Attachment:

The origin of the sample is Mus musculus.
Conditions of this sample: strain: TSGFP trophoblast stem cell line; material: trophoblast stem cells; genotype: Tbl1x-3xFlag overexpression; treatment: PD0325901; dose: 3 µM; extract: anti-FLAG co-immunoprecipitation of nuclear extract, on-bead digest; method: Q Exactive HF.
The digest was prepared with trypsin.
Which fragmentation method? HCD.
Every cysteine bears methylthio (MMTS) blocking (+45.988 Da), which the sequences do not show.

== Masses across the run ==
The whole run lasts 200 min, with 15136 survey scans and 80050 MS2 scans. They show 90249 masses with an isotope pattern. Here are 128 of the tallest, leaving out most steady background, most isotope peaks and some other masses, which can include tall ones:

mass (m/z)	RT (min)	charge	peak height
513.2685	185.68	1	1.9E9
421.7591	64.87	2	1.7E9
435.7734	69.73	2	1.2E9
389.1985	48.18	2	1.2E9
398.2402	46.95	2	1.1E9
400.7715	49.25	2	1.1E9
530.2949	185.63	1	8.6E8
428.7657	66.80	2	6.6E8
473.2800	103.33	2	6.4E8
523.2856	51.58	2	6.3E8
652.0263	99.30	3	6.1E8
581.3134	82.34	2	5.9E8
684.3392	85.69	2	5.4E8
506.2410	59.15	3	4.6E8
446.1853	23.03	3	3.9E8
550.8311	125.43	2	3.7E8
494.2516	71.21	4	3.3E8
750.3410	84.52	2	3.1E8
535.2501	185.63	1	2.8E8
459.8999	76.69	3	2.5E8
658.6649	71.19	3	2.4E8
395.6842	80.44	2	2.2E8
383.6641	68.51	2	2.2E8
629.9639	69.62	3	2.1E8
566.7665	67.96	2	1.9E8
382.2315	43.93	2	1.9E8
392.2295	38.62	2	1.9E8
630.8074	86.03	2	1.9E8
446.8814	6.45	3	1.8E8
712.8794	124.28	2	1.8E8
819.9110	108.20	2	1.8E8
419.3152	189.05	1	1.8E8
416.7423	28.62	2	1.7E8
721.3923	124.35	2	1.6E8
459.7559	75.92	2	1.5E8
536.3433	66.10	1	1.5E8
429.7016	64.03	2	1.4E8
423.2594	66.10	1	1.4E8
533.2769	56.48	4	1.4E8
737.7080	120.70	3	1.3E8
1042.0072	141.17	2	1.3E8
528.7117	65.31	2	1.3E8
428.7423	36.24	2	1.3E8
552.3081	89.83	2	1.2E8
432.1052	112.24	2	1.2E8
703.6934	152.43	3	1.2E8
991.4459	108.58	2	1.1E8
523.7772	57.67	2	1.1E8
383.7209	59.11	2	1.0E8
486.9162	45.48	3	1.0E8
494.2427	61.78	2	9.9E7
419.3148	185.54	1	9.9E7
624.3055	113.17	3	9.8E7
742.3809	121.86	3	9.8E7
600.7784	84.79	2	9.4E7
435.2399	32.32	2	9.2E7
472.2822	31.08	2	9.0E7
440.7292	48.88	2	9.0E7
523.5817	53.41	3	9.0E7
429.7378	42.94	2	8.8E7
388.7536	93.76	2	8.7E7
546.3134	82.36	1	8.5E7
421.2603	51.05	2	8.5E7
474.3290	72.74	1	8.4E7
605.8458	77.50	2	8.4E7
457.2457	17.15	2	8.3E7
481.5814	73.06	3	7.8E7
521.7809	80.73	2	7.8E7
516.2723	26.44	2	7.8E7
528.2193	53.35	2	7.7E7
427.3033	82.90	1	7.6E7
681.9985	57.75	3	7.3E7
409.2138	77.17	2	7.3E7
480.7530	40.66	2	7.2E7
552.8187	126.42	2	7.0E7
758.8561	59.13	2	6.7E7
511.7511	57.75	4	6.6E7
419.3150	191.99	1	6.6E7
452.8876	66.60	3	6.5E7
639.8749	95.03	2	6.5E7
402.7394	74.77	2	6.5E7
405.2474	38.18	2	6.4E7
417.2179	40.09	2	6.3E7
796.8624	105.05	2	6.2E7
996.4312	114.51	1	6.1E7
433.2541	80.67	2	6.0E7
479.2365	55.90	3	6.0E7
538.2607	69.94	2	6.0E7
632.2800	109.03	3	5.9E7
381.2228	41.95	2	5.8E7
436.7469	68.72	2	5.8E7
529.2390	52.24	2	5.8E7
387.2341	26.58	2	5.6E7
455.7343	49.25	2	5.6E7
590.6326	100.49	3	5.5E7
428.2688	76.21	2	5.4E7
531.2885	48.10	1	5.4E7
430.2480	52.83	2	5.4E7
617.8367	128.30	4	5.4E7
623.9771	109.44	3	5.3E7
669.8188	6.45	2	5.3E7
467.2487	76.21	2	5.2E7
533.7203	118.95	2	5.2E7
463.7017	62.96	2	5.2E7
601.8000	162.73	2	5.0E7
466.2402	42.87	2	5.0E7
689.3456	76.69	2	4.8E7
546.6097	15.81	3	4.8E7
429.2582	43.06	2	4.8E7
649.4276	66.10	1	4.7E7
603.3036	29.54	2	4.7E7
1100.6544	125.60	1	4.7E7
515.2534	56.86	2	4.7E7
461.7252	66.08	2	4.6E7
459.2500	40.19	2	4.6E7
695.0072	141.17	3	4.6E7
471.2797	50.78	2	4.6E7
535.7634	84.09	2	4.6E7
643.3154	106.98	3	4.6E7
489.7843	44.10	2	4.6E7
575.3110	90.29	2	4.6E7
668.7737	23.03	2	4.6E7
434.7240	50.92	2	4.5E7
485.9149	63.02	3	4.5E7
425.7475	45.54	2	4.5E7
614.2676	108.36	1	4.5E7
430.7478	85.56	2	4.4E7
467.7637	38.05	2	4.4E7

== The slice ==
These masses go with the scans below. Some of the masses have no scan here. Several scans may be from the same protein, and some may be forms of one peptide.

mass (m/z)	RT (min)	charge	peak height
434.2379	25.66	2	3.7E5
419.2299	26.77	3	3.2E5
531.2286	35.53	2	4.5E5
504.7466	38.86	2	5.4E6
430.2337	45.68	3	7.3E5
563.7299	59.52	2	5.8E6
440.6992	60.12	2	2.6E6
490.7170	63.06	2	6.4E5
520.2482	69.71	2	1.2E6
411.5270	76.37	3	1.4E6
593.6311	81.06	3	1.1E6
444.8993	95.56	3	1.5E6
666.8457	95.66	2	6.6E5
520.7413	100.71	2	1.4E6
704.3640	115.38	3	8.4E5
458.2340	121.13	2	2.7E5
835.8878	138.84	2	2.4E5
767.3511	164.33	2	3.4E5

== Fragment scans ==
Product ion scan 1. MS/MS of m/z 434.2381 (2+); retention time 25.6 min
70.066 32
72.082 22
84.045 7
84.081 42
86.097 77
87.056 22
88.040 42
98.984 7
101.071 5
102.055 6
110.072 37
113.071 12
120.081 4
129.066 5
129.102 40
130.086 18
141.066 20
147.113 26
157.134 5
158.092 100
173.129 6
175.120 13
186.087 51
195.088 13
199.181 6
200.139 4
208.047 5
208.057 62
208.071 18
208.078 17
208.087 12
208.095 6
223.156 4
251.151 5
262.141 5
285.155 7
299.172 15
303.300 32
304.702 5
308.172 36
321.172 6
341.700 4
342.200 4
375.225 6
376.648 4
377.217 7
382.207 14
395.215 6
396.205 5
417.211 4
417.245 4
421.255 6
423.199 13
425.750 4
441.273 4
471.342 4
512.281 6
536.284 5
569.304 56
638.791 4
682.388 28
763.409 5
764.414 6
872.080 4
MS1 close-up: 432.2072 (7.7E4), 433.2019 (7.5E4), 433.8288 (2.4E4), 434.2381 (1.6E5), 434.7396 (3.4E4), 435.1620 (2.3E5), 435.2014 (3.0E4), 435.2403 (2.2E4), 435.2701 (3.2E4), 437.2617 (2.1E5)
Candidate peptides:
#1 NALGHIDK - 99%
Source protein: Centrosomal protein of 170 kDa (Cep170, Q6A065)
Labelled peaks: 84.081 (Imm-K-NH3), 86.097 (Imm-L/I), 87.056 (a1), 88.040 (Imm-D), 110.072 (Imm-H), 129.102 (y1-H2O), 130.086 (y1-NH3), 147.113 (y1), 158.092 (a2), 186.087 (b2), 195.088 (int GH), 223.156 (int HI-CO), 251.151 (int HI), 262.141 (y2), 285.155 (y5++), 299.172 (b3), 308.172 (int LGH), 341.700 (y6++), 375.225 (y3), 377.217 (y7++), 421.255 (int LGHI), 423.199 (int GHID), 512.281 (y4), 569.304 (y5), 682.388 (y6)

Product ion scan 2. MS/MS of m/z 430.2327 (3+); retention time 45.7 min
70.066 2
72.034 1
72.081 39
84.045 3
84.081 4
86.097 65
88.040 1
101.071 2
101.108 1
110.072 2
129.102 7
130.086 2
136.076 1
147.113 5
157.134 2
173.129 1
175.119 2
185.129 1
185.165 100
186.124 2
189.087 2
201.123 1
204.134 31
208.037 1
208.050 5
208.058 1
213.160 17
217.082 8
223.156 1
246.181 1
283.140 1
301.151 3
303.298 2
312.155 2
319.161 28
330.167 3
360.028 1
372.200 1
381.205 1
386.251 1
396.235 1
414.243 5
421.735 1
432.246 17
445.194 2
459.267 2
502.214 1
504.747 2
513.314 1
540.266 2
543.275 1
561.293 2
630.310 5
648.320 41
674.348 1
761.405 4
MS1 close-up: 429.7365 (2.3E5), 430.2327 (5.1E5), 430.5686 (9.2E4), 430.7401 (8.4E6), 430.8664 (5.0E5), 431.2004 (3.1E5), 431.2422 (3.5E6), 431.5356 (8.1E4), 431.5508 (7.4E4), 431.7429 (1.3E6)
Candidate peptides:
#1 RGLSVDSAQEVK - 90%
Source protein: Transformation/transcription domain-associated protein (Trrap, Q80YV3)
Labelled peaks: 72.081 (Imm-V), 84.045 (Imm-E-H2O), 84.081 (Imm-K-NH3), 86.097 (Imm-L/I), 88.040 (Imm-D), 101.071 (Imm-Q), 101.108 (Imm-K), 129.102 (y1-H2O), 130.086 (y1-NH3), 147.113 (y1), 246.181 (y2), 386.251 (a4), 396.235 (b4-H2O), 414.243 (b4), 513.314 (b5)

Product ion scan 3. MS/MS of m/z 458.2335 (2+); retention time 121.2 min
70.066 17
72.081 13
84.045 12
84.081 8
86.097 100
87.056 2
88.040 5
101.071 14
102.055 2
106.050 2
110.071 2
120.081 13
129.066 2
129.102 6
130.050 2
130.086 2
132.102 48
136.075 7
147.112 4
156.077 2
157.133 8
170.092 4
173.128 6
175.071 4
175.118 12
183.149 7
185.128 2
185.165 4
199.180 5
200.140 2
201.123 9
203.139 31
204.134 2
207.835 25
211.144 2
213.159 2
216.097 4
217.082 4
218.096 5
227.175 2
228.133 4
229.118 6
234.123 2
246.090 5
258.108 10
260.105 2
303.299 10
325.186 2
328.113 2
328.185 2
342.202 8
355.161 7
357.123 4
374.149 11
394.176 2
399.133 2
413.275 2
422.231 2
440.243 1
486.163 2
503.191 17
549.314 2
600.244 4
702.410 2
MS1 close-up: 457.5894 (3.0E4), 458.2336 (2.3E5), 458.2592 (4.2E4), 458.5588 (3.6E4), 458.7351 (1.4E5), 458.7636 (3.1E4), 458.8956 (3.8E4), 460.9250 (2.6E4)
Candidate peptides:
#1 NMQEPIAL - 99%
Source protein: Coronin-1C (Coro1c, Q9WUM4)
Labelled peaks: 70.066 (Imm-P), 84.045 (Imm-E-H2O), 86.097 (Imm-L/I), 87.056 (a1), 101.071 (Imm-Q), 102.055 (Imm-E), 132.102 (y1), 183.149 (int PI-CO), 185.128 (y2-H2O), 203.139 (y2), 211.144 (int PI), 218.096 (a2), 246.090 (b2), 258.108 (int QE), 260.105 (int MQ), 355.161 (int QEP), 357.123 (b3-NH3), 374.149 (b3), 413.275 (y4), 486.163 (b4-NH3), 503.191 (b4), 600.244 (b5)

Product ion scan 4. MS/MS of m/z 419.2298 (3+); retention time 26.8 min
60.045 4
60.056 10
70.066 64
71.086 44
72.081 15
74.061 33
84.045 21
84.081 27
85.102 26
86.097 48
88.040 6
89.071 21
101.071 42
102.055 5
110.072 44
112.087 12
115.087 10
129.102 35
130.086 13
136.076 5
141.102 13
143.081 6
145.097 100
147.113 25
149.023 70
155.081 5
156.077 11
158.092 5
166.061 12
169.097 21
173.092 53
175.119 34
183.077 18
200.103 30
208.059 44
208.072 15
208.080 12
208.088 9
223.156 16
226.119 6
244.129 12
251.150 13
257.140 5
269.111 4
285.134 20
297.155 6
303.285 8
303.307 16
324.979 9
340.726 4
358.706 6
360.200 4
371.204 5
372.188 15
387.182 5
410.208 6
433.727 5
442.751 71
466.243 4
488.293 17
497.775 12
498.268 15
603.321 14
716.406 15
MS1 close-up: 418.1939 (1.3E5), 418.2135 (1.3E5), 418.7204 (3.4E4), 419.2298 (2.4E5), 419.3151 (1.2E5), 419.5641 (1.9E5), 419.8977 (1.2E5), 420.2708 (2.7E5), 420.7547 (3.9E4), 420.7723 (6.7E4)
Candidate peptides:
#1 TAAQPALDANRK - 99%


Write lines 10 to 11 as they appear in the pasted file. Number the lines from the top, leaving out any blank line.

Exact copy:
421.7591	64.87	2	1.7E9
435.7734	69.73	2	1.2E9